Argentina's Navy has called off its search for the missing ARA San Juan crew members, acknowledging the diminished chance of finding anyone alive.
The submarine and its 44 crew members had been been missing for weeks, and the point had passed when those aboard would have run out of oxygen without surfacing, the Independent reports.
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Argentine Navy official Enrique Balbi said on Friday that the search for the wreckage remained an "active one," but acknowledged there was "no change of survival," CNN reported.
"Given … the amount of time that has passed, the extreme and adverse conditions that I have been discussing, we have inferred that there is no chance of survival," spokesman Enrique Balbi said.
"We are using all means at our disposal, both national and foreign, in the search," Balbi added. "This will obviously be key in order to conduct our investigation."
Balbi acknowledged search efforts will now focus on recovering human remains and determining the cause for the loss of vessel.
The submarine first went missing on Nov. 15, according to CNN.
The ARA San Juan disappeared November 15 off Argentina's coast, about midway on its journey from Usuaia in the country's south and its northern port of Mar del Plata. The search centered on an area roughly 900 kilometers (559 miles) off the Argentine coast.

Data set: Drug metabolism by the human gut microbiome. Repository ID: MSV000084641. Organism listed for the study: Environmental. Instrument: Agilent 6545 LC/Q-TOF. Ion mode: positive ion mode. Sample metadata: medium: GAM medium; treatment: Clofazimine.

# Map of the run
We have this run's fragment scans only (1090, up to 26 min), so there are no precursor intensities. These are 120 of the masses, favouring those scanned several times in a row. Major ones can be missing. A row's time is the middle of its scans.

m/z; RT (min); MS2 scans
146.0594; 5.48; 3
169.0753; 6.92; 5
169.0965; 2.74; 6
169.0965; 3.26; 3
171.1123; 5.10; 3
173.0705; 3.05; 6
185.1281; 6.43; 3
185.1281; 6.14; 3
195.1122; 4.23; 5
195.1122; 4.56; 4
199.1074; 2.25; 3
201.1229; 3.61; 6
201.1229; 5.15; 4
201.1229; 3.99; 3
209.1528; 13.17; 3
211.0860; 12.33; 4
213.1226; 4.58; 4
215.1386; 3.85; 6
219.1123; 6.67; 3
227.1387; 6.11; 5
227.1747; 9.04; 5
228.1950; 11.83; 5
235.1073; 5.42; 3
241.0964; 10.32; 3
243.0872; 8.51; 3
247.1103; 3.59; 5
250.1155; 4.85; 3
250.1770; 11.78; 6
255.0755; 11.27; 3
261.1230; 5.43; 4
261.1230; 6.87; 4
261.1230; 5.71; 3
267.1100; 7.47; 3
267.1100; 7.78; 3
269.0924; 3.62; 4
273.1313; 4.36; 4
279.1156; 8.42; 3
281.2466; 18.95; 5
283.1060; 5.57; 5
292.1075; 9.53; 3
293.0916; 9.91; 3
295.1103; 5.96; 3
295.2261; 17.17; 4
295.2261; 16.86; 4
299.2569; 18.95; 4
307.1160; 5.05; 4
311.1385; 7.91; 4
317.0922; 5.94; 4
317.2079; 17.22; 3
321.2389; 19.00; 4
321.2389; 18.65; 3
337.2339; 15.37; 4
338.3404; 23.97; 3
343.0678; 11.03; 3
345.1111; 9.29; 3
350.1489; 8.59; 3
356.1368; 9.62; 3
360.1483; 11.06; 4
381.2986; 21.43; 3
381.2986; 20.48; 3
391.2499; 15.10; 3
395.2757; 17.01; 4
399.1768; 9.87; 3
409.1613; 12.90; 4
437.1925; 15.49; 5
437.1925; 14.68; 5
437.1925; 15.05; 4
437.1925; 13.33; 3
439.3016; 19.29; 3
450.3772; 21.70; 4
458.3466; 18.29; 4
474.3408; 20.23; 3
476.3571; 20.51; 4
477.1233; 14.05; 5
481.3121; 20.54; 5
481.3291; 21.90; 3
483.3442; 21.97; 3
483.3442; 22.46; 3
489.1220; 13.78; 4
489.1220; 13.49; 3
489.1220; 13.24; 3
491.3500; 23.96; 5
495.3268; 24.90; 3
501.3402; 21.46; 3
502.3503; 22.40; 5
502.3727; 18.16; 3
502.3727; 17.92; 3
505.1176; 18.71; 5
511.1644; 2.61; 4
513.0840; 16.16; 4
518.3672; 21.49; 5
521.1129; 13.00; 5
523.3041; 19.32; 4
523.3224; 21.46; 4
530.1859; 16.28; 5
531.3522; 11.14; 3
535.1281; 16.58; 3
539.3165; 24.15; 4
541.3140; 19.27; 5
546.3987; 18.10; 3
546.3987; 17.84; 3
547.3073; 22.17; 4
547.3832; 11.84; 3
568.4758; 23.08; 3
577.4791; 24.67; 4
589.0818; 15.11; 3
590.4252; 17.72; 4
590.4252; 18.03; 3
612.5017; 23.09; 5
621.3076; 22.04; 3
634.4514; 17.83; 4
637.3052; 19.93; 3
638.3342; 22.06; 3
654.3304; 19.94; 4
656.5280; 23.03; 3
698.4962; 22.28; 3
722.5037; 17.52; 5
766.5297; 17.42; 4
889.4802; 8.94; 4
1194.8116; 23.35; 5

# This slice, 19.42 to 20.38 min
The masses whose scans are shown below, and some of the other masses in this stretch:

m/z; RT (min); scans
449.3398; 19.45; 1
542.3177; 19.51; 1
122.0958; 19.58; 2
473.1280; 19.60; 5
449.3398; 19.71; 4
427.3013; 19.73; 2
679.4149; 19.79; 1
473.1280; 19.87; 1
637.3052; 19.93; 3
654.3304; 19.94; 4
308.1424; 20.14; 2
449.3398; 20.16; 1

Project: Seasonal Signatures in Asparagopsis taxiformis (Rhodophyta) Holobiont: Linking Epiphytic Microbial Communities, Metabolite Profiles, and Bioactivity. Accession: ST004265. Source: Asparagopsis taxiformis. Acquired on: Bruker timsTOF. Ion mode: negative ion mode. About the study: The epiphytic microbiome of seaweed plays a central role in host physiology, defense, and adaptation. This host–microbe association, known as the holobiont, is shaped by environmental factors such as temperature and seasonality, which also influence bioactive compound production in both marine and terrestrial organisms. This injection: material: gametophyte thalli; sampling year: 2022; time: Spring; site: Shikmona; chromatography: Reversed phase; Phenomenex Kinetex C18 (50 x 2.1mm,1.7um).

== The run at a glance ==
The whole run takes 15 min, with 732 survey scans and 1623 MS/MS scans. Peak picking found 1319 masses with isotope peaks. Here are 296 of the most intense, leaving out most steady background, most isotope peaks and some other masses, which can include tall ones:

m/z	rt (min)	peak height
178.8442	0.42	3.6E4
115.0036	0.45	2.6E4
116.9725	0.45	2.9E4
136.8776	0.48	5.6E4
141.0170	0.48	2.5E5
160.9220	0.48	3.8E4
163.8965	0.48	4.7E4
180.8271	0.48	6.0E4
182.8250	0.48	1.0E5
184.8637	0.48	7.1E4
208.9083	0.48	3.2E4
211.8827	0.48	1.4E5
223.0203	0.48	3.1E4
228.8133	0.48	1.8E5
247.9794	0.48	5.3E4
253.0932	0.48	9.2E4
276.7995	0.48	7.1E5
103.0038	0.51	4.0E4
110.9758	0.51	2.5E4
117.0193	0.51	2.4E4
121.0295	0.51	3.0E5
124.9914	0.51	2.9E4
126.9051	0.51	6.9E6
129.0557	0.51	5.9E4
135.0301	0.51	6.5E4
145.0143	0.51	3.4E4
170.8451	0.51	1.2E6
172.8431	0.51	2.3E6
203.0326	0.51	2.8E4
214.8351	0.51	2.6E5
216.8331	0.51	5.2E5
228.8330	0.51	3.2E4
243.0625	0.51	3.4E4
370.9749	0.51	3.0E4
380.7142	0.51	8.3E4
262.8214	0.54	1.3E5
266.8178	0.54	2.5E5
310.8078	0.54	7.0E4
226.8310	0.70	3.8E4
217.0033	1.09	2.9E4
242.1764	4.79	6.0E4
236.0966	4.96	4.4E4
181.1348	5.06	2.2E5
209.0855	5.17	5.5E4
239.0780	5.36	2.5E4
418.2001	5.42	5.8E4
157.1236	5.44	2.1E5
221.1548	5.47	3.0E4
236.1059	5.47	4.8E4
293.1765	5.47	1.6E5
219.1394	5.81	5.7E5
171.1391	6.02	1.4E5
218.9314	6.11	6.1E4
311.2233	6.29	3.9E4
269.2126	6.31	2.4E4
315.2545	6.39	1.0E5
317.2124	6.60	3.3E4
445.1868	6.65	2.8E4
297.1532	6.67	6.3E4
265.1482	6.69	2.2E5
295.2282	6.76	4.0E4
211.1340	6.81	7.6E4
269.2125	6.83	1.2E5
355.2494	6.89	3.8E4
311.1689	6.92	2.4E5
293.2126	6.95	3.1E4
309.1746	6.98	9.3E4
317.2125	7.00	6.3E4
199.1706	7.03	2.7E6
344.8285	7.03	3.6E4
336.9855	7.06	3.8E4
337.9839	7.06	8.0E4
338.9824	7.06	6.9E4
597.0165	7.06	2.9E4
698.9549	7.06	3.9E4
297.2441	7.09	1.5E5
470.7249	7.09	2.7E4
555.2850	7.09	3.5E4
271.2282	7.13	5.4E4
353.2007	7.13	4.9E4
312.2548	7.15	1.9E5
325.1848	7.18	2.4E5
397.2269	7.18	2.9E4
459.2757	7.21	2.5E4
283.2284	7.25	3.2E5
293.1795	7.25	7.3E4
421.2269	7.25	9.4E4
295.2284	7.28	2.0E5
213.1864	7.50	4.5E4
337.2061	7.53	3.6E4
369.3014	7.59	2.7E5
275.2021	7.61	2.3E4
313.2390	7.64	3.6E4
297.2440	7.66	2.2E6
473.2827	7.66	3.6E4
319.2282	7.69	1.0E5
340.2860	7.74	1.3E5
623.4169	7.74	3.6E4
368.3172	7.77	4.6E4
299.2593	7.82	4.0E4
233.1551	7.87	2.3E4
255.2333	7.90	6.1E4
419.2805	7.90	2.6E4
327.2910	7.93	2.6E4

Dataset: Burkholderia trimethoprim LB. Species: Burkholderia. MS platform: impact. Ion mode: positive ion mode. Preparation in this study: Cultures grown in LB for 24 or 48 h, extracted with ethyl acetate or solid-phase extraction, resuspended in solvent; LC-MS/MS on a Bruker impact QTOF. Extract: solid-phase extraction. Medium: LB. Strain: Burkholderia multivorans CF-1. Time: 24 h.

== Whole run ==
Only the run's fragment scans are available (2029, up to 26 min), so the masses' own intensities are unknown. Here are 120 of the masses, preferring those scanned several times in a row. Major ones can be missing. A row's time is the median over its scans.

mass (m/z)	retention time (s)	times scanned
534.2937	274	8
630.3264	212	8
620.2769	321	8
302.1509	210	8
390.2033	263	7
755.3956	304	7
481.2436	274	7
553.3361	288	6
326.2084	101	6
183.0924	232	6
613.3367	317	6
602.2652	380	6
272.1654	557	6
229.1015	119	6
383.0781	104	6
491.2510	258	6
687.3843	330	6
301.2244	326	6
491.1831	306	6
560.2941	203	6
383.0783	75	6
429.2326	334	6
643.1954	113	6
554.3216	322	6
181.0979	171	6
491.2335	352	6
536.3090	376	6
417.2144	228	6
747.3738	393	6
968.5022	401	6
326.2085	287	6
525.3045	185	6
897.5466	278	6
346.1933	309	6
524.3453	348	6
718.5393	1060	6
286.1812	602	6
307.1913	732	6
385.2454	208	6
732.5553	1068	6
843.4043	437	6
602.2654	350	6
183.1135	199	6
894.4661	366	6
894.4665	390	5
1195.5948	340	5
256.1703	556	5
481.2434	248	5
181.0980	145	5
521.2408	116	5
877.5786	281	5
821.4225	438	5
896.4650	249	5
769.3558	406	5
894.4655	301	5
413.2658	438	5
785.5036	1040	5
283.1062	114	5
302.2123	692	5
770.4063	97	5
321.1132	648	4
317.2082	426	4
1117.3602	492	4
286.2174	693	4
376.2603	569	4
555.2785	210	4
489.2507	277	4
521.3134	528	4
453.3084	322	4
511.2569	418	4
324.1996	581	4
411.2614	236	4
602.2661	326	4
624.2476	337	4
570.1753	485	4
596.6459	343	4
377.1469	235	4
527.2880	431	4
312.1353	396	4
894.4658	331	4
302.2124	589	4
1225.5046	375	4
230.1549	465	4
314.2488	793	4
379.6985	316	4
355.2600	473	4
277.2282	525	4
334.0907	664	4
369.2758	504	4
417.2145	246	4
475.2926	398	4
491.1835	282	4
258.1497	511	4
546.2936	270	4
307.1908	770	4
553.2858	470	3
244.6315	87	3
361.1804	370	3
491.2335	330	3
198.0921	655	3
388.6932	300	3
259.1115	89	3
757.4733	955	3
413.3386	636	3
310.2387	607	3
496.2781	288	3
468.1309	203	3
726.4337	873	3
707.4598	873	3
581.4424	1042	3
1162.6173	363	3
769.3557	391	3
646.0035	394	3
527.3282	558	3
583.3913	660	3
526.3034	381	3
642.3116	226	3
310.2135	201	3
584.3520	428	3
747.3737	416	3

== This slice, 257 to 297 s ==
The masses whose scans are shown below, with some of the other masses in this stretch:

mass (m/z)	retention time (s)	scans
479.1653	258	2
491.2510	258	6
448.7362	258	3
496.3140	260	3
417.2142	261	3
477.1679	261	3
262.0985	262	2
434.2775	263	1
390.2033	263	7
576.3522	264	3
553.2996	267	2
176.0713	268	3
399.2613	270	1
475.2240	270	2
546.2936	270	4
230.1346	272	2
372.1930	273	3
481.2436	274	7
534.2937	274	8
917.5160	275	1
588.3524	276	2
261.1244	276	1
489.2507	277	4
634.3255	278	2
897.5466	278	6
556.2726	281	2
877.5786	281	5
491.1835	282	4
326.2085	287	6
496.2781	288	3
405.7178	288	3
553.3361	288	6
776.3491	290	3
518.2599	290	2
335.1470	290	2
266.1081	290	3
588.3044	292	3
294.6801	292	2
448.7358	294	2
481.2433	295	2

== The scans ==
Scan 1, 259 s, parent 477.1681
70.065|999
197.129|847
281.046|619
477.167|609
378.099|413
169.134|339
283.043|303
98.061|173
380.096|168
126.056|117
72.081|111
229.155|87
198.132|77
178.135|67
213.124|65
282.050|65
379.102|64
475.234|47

At the height of the search, 28 ships and nine airplanes from 11 nations — including the United States and United Kingdom — scoured the sea, backed by more than 4,000 people. The search area extended more than 480 square kilometers (185 square miles) and was roughly 900 kilometers (559 miles) from the Argentine coast.
The German-built diesel-electric submarine had reported water leakage that led to a battering short circuiting and the beginnings of fire. More than a week later, a noise, consistent with an explosion, was detected near the last known location of the missing submarine on the day it vanished.
Word of the possible explosion at the time angered relatives, who seek answers and accused the military of refusing to admit the submariners were dead. The Argentine Navy's first female submarine officer was among those onboard.